Hiding in a lake under lily pads after fleeing U.S. soldiers, a Dakota woman was given a vision over the course of four days instructing her to build a large drum and teaching her the songs that would bring peace and end the killing of her people. From the Dakota, the "big drum" spread throughout the Algonquian-speaking tribes to the Ojibwe, becoming the centerpiece of their religious ceremonies. This edition of "The Ojibwe Dance Drum, "originally created through the collaboration of Ojibwe drum maker and singer William Bineshii Baker Sr. and folklorist Thomas Vennum, has a new introduction by history professor Rick St. Germaine that discusses the research behind this book and updates readers on the recent history of the Ojibwe Drum Dance.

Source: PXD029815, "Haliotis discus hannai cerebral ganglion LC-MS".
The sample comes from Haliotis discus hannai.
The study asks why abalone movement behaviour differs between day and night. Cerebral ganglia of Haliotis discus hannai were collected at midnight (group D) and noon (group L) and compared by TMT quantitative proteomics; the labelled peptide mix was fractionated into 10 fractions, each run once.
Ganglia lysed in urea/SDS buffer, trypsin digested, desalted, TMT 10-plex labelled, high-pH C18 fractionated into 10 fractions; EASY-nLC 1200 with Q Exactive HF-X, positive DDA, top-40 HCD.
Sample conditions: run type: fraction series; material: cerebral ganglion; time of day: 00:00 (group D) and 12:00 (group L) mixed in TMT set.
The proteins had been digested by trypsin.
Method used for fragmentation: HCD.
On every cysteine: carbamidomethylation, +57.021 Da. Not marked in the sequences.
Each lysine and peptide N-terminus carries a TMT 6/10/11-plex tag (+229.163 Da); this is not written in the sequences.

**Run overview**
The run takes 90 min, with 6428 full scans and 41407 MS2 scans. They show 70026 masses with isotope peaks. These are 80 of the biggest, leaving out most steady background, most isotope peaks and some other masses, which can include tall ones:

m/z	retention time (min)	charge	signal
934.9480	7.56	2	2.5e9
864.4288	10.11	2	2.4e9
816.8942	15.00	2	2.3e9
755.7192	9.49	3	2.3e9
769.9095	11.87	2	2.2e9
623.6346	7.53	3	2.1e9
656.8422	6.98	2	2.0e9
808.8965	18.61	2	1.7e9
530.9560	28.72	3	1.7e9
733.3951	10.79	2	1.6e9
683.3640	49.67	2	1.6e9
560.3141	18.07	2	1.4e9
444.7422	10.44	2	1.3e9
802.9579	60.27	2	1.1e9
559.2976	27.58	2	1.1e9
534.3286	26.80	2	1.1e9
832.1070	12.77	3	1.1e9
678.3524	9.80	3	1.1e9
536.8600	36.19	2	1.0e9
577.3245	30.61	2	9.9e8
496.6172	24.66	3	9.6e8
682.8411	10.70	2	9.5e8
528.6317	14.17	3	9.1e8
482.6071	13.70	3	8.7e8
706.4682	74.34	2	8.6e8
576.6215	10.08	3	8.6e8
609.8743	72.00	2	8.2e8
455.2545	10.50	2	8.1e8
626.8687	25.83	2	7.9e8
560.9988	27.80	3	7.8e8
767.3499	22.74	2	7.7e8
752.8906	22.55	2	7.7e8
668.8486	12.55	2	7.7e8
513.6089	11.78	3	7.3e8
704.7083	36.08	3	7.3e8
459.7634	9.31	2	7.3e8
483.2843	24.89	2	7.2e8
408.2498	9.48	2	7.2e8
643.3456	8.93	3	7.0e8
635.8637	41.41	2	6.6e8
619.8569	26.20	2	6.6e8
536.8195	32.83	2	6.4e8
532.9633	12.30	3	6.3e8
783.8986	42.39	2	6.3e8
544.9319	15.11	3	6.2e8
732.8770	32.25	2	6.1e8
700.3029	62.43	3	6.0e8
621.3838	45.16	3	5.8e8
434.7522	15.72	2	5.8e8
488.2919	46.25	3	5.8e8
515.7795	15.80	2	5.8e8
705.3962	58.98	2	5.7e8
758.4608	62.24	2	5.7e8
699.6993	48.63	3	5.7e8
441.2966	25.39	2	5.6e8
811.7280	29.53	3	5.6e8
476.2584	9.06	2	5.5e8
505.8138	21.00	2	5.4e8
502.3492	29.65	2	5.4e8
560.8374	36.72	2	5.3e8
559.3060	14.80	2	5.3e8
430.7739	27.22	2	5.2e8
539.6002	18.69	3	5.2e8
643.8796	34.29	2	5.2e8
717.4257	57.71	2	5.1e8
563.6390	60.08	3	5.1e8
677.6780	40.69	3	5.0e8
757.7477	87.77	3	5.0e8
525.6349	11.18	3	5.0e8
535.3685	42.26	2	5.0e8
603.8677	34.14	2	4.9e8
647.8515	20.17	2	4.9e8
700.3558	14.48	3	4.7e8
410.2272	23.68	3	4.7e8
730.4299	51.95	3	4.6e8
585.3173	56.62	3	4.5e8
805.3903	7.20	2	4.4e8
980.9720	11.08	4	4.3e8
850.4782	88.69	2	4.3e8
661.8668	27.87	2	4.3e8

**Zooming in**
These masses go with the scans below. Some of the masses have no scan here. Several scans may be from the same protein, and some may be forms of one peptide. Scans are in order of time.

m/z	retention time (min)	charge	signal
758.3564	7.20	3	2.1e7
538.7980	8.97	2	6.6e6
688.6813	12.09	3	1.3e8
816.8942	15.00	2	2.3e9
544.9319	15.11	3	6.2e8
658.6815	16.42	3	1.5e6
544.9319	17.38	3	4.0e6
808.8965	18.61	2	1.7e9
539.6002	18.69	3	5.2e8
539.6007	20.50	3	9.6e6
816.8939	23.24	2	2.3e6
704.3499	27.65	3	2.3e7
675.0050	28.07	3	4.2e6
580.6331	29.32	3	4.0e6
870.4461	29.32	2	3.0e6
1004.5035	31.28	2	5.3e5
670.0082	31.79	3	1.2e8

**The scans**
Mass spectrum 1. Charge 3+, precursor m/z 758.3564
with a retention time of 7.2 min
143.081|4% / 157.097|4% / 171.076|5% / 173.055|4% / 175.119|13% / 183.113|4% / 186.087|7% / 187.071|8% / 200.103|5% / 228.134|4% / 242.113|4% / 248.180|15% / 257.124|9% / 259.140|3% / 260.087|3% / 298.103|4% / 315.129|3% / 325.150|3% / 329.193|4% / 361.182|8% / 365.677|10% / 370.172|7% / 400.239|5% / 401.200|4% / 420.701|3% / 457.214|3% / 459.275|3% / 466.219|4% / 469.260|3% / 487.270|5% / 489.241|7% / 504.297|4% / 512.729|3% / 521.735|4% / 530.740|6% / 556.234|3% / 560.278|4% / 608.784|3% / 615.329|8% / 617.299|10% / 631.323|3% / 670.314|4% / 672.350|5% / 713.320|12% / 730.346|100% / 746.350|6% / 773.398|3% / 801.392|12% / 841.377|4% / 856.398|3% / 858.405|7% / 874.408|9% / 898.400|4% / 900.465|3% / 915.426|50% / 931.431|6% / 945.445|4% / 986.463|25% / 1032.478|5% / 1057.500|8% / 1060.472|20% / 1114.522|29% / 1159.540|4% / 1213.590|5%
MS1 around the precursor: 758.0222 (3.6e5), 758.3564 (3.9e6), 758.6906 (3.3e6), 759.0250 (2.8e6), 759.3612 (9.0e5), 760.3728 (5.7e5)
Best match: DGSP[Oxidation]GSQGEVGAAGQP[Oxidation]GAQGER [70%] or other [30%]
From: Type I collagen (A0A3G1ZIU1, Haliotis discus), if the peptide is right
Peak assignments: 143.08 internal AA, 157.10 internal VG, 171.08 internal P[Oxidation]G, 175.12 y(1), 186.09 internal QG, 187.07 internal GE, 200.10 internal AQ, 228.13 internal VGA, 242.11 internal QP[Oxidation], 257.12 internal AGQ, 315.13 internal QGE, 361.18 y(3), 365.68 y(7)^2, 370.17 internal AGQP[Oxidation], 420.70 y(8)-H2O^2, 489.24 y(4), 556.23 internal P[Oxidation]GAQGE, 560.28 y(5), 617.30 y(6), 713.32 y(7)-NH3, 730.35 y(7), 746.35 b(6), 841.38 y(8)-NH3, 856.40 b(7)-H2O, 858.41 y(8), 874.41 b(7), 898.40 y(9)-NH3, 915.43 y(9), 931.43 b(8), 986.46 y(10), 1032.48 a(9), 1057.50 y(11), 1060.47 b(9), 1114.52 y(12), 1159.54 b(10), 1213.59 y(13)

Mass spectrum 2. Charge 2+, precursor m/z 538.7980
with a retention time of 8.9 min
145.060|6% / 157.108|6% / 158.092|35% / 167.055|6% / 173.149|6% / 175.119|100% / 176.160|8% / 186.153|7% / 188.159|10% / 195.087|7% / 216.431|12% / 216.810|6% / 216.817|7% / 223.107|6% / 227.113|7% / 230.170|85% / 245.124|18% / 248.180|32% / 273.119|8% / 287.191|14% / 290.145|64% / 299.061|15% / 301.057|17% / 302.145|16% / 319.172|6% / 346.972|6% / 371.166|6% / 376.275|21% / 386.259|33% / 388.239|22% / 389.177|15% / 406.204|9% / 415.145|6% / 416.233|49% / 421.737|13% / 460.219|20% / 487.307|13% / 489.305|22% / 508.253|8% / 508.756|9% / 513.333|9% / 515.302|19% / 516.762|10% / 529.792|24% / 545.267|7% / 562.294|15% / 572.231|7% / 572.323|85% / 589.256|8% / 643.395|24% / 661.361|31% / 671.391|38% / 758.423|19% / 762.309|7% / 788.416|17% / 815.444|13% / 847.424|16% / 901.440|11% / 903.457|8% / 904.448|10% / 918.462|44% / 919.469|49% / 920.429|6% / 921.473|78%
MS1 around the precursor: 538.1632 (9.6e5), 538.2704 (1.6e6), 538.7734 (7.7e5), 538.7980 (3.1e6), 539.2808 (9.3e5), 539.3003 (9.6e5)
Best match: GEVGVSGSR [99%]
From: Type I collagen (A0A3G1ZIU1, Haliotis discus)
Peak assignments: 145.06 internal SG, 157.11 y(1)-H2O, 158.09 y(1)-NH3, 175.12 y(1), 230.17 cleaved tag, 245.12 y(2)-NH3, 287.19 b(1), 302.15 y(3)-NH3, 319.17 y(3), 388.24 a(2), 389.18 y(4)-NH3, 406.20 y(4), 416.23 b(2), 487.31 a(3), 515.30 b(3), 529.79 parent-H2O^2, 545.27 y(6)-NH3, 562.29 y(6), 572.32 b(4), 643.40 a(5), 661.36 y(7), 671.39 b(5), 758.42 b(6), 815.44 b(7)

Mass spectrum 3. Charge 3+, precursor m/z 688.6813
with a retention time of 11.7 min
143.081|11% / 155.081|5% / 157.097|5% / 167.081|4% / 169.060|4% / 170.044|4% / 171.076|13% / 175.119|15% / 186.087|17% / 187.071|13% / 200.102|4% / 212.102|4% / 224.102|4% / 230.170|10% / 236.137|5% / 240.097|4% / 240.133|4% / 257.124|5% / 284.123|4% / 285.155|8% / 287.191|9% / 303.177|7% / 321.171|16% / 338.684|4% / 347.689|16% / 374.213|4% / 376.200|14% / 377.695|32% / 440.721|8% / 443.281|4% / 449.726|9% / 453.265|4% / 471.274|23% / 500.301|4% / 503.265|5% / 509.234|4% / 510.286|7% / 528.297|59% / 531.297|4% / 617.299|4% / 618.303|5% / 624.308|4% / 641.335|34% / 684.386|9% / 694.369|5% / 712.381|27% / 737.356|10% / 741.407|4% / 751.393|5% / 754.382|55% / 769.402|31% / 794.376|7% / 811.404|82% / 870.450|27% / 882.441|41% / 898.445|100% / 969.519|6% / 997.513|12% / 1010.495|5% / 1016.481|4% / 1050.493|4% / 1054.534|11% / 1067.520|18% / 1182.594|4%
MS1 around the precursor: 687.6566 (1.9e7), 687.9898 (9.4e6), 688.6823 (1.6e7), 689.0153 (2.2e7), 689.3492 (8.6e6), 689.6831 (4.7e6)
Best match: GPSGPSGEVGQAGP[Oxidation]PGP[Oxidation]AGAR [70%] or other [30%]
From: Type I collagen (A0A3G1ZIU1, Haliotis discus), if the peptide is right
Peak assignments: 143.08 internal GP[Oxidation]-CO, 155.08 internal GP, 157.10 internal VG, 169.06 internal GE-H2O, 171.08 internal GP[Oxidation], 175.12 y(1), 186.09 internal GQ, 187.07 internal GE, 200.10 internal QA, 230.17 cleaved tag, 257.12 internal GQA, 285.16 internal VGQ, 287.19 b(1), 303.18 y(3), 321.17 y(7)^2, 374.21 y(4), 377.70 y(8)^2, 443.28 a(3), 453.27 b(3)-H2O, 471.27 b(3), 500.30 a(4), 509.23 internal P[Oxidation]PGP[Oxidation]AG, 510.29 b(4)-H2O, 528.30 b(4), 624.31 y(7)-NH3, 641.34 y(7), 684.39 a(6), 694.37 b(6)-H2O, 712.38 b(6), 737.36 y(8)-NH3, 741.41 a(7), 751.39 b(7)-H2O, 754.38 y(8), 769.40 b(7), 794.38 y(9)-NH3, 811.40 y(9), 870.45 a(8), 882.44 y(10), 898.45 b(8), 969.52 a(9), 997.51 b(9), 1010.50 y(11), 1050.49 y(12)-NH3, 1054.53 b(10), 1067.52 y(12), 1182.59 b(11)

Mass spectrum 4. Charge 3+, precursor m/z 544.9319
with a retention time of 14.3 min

'Greetings from the dead,' declares Maxwell Broadbent in the videotape he left behind after his mysterious disappearance. A notorious treasure hunter and tomb robber, Broadbent accumulated over half a billion dollars' worth of priceless art, gems and artefacts before vanishing - along with his entire collection - from his mansion in New Mexico. As a final challenge to his three sons, Broadbent has buried himself and his treasure somewhere in the world, hidden away like an ancient Egyptian pharaoh. If the sons wish to claim their fabulous inheritance, they must find their father's carefully concealed tomb. The race is on, but among the treasures is an ancient Mayan codex that may hold a secret far more important than the wealth of riches around it, and the brothers aren't the only ones in pursuit.